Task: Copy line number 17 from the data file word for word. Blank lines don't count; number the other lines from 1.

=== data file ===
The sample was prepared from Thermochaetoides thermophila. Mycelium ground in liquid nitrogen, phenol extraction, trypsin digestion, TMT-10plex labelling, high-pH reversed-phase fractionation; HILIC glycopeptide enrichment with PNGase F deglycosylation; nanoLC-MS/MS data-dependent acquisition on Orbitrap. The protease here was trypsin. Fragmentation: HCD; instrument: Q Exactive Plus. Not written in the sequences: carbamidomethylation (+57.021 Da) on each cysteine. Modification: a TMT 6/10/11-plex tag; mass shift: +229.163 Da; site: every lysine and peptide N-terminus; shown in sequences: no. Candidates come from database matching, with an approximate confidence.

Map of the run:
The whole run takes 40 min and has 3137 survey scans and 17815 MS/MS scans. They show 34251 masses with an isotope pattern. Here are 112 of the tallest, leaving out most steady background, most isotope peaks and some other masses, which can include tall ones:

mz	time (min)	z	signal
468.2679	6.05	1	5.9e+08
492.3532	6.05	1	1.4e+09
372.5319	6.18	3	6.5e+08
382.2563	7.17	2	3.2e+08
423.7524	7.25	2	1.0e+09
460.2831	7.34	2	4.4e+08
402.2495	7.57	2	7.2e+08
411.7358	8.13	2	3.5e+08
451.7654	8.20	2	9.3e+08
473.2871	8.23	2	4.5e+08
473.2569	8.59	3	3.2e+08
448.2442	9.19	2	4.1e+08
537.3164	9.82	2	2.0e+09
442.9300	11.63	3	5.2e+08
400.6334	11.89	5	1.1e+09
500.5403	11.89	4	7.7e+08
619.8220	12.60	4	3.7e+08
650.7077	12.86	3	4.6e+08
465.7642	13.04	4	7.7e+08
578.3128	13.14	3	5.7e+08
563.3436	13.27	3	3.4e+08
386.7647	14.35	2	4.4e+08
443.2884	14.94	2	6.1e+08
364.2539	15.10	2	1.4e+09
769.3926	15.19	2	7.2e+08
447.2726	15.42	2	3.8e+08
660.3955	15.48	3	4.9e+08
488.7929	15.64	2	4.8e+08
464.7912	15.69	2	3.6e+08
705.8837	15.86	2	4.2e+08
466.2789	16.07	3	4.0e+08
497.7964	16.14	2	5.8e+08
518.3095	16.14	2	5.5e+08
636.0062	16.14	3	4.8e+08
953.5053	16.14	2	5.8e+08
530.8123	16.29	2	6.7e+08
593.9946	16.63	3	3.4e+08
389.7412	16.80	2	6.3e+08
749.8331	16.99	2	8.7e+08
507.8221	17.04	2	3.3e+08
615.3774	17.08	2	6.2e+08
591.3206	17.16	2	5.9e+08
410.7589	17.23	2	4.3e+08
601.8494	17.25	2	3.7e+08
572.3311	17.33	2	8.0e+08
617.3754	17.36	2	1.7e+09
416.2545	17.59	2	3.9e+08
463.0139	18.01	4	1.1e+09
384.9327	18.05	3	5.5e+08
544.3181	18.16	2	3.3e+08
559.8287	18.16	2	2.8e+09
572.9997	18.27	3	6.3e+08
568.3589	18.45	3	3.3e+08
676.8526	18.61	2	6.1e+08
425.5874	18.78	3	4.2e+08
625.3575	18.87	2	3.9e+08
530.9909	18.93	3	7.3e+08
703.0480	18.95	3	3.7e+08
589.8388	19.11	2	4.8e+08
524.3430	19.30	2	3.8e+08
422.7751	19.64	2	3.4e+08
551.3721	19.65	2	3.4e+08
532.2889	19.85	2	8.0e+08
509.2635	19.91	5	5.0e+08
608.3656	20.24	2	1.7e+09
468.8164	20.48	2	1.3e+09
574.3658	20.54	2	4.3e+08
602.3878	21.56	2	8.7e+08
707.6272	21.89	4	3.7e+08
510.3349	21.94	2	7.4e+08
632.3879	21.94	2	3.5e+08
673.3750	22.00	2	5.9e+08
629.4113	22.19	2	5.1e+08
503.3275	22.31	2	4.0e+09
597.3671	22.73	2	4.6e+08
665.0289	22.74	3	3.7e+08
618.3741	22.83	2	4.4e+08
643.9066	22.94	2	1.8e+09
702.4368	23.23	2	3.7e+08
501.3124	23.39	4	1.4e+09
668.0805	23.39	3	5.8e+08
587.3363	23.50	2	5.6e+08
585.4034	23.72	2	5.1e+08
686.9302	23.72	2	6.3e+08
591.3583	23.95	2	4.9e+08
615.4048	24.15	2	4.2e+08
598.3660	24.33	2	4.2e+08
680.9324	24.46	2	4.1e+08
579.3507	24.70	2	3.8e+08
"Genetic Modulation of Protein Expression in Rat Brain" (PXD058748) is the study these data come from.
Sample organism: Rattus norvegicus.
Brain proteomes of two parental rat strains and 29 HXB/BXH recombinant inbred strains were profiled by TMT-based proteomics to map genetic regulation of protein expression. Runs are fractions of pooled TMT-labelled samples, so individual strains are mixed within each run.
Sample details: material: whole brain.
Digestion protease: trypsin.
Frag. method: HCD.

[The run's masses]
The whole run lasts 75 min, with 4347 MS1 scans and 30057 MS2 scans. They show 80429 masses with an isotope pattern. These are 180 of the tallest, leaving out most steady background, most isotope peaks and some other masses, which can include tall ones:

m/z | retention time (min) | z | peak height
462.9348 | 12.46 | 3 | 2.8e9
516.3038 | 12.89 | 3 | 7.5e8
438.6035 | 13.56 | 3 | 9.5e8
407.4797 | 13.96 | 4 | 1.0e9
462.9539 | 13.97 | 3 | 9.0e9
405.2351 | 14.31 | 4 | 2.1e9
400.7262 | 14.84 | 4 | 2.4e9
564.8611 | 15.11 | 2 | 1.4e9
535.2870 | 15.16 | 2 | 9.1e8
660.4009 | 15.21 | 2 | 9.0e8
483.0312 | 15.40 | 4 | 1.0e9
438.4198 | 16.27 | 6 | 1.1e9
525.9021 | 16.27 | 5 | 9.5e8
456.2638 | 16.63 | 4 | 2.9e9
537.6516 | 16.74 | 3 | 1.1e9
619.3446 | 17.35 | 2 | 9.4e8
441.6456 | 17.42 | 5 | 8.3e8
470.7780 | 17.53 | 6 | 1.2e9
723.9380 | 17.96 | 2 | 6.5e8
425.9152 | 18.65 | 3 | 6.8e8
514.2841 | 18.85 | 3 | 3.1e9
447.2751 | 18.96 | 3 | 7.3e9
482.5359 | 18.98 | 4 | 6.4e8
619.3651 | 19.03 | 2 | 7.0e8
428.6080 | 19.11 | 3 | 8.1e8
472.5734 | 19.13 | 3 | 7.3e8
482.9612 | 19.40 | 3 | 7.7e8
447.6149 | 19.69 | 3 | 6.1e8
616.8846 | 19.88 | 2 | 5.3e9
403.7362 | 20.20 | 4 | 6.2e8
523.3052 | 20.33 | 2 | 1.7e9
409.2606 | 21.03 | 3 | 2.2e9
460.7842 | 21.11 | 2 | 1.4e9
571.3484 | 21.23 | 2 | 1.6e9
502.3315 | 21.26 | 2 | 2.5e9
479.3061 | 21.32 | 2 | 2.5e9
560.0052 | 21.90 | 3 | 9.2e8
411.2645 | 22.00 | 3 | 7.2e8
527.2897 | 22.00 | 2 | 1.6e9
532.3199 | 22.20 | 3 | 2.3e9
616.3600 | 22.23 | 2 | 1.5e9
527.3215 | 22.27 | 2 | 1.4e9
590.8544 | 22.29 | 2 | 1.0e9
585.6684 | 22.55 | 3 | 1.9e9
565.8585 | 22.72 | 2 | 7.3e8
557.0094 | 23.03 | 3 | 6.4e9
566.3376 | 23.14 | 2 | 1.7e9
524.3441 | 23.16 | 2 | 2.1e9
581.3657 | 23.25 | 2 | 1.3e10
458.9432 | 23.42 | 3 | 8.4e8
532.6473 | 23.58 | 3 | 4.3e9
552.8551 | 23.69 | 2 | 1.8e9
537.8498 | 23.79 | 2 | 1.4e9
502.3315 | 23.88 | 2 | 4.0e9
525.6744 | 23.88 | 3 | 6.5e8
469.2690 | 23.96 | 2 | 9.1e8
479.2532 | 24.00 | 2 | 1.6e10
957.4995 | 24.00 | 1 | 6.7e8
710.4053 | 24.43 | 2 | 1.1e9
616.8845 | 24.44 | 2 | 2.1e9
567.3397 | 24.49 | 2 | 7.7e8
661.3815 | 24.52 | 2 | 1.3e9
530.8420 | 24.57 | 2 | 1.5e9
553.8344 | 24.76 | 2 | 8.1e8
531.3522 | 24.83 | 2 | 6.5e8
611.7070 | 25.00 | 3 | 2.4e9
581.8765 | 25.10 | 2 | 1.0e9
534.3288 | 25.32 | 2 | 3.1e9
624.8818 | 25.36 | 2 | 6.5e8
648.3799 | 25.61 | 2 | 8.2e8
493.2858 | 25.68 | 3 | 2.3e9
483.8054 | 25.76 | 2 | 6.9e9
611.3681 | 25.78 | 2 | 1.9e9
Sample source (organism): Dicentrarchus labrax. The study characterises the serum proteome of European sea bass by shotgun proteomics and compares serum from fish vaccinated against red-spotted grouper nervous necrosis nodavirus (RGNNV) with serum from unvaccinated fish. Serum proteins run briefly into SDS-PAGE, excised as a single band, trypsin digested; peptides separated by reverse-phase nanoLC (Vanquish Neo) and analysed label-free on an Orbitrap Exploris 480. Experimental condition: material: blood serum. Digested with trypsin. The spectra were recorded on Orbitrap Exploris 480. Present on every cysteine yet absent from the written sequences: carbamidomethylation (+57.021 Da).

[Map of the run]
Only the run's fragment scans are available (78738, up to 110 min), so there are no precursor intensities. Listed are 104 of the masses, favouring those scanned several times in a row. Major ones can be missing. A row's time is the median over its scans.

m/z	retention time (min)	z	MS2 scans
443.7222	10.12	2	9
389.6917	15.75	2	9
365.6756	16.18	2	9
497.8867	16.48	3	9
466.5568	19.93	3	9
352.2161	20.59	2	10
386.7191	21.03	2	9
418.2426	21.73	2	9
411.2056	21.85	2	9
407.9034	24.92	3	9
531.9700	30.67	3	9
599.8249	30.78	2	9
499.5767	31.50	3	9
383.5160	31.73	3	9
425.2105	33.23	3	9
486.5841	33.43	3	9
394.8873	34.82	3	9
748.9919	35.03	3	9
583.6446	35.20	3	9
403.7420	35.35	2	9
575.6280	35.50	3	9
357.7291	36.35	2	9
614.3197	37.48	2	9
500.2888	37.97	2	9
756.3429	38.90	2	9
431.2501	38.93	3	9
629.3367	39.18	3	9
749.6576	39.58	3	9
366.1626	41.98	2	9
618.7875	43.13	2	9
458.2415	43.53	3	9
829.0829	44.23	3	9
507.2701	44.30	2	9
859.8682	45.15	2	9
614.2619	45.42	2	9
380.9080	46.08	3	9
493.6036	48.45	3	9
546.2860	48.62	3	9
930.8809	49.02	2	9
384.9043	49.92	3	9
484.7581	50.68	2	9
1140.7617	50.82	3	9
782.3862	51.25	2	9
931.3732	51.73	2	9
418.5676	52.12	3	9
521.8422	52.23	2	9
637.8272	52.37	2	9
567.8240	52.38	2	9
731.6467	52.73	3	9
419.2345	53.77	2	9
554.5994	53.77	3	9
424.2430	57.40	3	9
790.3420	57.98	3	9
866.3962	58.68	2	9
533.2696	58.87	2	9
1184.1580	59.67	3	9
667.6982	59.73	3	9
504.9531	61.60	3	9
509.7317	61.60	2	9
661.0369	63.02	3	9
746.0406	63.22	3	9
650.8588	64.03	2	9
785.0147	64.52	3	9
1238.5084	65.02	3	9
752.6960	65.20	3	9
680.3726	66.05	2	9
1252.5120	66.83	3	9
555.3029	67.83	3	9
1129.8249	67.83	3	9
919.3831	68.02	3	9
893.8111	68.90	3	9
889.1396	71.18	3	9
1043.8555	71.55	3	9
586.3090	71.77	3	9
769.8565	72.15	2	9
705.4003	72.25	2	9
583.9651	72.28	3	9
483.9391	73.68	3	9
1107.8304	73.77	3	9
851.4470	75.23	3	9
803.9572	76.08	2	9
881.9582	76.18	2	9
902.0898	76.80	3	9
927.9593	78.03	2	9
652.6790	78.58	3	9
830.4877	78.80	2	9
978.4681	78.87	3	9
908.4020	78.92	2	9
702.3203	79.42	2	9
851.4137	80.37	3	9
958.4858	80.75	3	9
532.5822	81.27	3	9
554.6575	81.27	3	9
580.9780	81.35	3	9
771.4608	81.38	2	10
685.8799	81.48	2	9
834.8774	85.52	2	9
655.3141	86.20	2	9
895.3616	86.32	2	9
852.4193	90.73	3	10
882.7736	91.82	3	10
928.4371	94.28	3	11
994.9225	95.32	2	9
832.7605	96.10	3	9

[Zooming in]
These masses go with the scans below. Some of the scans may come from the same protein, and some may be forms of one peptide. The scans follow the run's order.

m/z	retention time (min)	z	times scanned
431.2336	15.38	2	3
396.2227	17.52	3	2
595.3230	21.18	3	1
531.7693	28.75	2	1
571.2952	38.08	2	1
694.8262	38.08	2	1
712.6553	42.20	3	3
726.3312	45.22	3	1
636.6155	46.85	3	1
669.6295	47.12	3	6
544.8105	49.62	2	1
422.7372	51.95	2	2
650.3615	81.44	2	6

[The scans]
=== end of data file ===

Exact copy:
537.3164	9.82	2	2.0e+09